— “Interview of the Week: Peter Thiel: ‘Hypnotic Mass Phenomena,’” by Florian Schwab in Die Weltwoche: “‘My support for Donald Trump was the least contrarian thing I have ever done. If it is half the country, it cannot be that contrarian. And yet, in Silicon Valley it has felt extraordinarily contrarian. The genius of Trump was to be extraordinarily pessimistic, and yet still extraordinarily motivational. ‘Make America Great Again’ was the most pessimistic slogan of any presidential candidate in a hundred years.’” Die Weltwoche (h/t TheBrowser.com)
— “Groomed to Death,” by Brendan Borrell in Hakai Magazine – per Longreads.com’s description: “Grooming beaches to rid them of the tons of trash that careless humans leave behind is a necessary evil — but one that compromises habitat for sand fleas who subsist on kelp, which also feeds flies, which feed shorebirds like plovers and killdeer, and so on and so on. By making beaches too clean, we’re destroying miles upon miles of natural seaside habitat that compromises an entire ecosystem.” Hakai
— “Michigan football saw Paris. The donor’s family scored millions,” by Detroit Free Press’ Matthew Dolan and David Jesse: “University of Michigan alumnus Donald C. Graham helped pay for the university’s football team trip to France. His contribution came after U-M invested $102 million in his son’s private equity funds.” Free Press
— “When Racism Is Fit to Print: The left defended New York Times hire Sarah Jeong’s tweets attacking white people because in their worldview, anti-white bigotry simply can’t exist,” by Andrew Sullivan in NY Magazine: “[W]e all live on campus now. The neo-Marxist analysis of society, in which we are all mere appendages of various groups of oppressors and oppressed, and in which the oppressed definitionally cannot be at fault, is now the governing philosophy of almost all liberal media.” NYMag
— “Kris Kobach’s Lucrative Trail of Courtroom Defeats,” by Jessica Huseman and Blake Paterson of ProPublica and Bryan Lowry and Hunter Woodall of The Kansas City Star: “For years, the candidate for Kansas governor has defended towns that passed anti-immigration ordinances. The towns have lost big — but Kobach has fared considerably better.” ProPublica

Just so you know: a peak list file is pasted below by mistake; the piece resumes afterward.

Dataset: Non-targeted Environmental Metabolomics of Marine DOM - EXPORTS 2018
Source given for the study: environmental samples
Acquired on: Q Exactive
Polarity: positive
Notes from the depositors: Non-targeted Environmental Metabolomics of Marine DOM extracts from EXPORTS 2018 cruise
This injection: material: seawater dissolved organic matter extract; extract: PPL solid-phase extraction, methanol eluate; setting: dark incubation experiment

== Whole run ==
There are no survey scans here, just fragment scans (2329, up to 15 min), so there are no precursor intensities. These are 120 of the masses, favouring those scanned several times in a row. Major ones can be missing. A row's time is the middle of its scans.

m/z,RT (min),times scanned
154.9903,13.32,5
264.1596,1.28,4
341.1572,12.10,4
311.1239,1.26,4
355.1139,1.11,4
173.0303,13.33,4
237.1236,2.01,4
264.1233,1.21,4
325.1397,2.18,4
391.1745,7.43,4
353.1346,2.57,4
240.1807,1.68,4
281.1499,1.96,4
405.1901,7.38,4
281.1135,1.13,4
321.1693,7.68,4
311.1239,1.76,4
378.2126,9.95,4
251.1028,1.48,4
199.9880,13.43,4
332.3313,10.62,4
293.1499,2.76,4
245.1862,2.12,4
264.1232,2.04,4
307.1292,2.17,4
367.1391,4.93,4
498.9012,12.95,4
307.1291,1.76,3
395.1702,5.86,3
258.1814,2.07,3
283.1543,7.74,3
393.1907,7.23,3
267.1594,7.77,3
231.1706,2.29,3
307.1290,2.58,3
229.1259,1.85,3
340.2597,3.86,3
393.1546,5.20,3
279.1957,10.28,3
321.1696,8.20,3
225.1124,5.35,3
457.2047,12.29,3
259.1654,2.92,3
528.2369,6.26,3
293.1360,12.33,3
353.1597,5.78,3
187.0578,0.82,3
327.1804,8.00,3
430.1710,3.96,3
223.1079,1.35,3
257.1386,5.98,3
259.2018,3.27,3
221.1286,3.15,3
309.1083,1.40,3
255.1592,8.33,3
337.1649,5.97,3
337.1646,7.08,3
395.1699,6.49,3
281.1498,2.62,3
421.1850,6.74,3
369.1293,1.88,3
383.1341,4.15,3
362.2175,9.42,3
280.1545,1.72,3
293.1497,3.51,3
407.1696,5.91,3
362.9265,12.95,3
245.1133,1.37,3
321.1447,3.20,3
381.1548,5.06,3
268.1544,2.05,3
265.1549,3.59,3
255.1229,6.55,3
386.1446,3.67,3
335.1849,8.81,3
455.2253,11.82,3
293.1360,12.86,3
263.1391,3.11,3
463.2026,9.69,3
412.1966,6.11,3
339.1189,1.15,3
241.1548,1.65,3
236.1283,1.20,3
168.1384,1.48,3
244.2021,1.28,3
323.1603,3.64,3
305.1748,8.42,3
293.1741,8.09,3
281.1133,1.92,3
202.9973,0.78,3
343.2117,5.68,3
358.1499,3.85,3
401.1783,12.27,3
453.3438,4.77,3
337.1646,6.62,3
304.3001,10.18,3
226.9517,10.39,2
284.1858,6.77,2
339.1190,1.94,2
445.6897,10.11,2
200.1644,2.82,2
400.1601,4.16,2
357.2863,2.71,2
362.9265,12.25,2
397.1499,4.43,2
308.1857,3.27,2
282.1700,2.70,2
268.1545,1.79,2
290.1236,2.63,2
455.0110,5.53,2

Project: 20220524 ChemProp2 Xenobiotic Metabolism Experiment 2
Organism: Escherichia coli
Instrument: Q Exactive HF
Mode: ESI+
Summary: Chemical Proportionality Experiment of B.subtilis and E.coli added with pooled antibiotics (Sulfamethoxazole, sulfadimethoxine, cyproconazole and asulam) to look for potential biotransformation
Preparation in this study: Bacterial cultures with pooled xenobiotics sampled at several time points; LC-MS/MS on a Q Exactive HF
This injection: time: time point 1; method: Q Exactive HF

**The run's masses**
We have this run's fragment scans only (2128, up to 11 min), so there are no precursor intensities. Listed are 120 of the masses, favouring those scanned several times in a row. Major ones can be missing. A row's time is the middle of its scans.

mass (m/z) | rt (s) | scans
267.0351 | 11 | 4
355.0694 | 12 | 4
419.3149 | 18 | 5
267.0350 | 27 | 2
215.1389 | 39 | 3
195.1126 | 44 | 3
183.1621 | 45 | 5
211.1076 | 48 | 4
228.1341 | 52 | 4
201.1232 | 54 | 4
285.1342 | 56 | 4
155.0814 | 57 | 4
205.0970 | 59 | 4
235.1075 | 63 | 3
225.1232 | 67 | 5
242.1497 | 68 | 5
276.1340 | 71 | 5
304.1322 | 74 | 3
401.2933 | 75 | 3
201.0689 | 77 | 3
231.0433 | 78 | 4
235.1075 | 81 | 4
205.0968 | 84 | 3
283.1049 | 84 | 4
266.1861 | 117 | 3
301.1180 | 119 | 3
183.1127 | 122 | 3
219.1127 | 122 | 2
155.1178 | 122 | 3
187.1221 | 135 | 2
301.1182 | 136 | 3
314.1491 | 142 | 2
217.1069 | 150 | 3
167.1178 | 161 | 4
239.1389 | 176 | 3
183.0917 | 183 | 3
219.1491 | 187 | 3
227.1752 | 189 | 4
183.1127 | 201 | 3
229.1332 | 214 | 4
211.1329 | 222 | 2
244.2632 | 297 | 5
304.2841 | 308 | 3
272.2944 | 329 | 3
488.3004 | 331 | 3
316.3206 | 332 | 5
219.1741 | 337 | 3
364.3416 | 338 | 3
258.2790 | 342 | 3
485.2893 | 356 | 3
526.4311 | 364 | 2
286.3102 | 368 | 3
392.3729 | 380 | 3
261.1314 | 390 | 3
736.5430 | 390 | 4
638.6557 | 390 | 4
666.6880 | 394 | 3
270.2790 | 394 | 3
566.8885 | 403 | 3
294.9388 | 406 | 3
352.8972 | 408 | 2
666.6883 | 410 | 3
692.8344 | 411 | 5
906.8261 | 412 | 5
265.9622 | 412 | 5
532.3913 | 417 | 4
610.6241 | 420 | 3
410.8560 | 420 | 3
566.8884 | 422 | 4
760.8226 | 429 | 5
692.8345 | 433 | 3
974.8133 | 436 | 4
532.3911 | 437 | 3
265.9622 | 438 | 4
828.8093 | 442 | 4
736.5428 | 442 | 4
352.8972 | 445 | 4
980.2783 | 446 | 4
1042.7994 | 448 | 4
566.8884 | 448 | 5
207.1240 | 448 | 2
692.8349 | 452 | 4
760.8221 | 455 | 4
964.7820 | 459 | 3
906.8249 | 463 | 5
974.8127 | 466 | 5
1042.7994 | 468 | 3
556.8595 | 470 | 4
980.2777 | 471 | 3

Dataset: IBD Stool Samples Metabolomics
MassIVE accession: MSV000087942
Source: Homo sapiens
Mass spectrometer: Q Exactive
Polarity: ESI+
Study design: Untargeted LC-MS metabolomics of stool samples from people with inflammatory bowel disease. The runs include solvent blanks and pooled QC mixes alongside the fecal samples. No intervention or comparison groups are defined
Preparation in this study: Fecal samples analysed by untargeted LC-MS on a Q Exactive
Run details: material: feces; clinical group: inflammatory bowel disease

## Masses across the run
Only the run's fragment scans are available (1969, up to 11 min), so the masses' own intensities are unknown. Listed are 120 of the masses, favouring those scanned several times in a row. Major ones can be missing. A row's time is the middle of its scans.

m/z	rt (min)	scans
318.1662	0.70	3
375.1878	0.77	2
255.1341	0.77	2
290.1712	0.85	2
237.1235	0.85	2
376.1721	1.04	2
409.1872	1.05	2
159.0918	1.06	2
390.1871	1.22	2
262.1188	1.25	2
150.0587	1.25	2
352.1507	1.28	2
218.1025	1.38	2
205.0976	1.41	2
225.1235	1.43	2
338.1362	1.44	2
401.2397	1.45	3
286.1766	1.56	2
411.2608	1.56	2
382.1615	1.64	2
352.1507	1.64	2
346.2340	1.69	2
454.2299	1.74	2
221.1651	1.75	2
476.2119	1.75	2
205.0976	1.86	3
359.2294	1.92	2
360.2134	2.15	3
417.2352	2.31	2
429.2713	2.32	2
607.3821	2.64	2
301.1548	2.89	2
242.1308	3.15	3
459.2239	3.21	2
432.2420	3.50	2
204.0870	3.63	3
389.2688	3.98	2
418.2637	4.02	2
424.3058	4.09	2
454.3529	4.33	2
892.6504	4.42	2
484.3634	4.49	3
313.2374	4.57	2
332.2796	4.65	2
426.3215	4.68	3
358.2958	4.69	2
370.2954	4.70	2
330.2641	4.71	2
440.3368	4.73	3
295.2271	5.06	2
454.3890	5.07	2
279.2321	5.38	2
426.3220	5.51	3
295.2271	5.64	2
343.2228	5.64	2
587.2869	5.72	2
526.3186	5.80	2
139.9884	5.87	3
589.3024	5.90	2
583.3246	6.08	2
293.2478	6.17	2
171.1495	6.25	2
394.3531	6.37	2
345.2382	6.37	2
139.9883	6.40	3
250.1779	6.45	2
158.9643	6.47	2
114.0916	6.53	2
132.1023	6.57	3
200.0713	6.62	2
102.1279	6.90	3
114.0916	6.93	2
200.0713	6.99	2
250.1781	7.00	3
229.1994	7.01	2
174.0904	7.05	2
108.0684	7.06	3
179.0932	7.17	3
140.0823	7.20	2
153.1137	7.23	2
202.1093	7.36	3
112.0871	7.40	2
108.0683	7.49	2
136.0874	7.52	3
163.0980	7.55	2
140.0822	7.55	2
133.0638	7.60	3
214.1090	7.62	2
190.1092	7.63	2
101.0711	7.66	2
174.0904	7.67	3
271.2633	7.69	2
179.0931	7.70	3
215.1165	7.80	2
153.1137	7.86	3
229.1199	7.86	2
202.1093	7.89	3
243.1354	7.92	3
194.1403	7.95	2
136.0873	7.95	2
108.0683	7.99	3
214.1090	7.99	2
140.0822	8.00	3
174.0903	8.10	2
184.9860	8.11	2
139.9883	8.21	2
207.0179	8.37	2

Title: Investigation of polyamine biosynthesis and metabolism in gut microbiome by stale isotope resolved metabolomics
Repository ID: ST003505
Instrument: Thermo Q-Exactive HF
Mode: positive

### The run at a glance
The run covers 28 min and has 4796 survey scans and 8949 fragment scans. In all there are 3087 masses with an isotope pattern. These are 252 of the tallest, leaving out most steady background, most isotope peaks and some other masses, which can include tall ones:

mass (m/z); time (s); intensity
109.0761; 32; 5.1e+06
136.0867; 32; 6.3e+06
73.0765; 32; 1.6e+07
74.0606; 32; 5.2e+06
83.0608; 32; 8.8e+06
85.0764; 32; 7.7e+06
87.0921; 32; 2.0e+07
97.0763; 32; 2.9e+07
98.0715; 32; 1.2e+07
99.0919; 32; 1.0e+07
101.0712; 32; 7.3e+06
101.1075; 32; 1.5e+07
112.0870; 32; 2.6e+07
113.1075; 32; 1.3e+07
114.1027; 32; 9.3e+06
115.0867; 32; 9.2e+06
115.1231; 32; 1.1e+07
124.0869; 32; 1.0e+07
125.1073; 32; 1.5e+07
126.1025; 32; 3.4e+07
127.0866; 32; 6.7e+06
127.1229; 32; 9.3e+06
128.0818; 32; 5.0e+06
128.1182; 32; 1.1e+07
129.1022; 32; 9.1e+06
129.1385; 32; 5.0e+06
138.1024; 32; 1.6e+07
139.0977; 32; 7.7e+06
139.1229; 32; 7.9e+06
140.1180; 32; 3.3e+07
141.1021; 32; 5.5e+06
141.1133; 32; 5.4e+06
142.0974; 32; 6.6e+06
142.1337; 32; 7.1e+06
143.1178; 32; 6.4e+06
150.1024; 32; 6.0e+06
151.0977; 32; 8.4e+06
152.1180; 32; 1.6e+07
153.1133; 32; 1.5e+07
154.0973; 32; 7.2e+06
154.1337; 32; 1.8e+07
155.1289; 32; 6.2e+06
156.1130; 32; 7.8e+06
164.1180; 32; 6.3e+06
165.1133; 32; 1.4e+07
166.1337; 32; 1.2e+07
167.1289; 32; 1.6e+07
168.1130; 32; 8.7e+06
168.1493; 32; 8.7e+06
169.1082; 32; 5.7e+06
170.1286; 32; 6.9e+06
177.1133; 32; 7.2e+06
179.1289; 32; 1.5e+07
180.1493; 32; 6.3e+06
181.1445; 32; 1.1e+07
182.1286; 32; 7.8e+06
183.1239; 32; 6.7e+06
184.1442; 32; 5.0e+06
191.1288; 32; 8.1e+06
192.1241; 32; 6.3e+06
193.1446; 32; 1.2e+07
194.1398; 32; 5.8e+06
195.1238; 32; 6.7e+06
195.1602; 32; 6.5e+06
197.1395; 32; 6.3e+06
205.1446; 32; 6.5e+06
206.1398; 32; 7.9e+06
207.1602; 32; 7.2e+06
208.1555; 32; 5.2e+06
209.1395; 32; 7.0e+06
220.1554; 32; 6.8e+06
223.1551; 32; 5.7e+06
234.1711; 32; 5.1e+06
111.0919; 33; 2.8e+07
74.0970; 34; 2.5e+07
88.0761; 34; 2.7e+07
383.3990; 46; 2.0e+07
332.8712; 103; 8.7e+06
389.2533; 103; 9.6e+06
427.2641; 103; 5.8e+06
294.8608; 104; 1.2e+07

MEDIAWATCH — “Joanna Coles resigning as chief content officer at Hearst,” by N.Y. Post’s Alexandra Steigrad: “Coles gave Hearst President and CEO Steve Swartz her resignation in recent days and on Friday was negotiating her exit package, one source said. Hearst did not return calls for comment, and Coles declined to comment. Coles, 56, who served as editor-in-chief of Cosmopolitan and Marie Claire before her promotion to oversee all Hearst titles, has been one of the more prominent faces at the 131-year-old New York company. Coles is expected to leave the company by the end of next week. Her immediate plans could not be learned.” NY Post
— STEVE SCHMIDT and ELISE JORDAN are starting a new weekly podcast called “Words Matter.” Vanity Fair
— @KateNocera: “Some news: after a stunning run as BuzzFeed News’ political editor @katherinemiller is moving into a role (still here at BuzzFeed!) editing political features AND writing more. Which is so great for us, citizens of the internet”. Matt Berman will replace Miller as politics editor.
CLICKER – “The nation’s cartoonists on the week in politics,” edited by Matt Wuerker – 11 keepers
SPOTTED: Juventus goalie Wojtek Szczęsny chatting with Artur Orkisz at the St. Regis before their game tonight vs. Real Madrid at FedEx Field … Rep. Ed Royce (R-Calif.) having a lunch meeting at Bistango Restaurant in Irvine, Calif. with former Royce staffer Lou Penrose.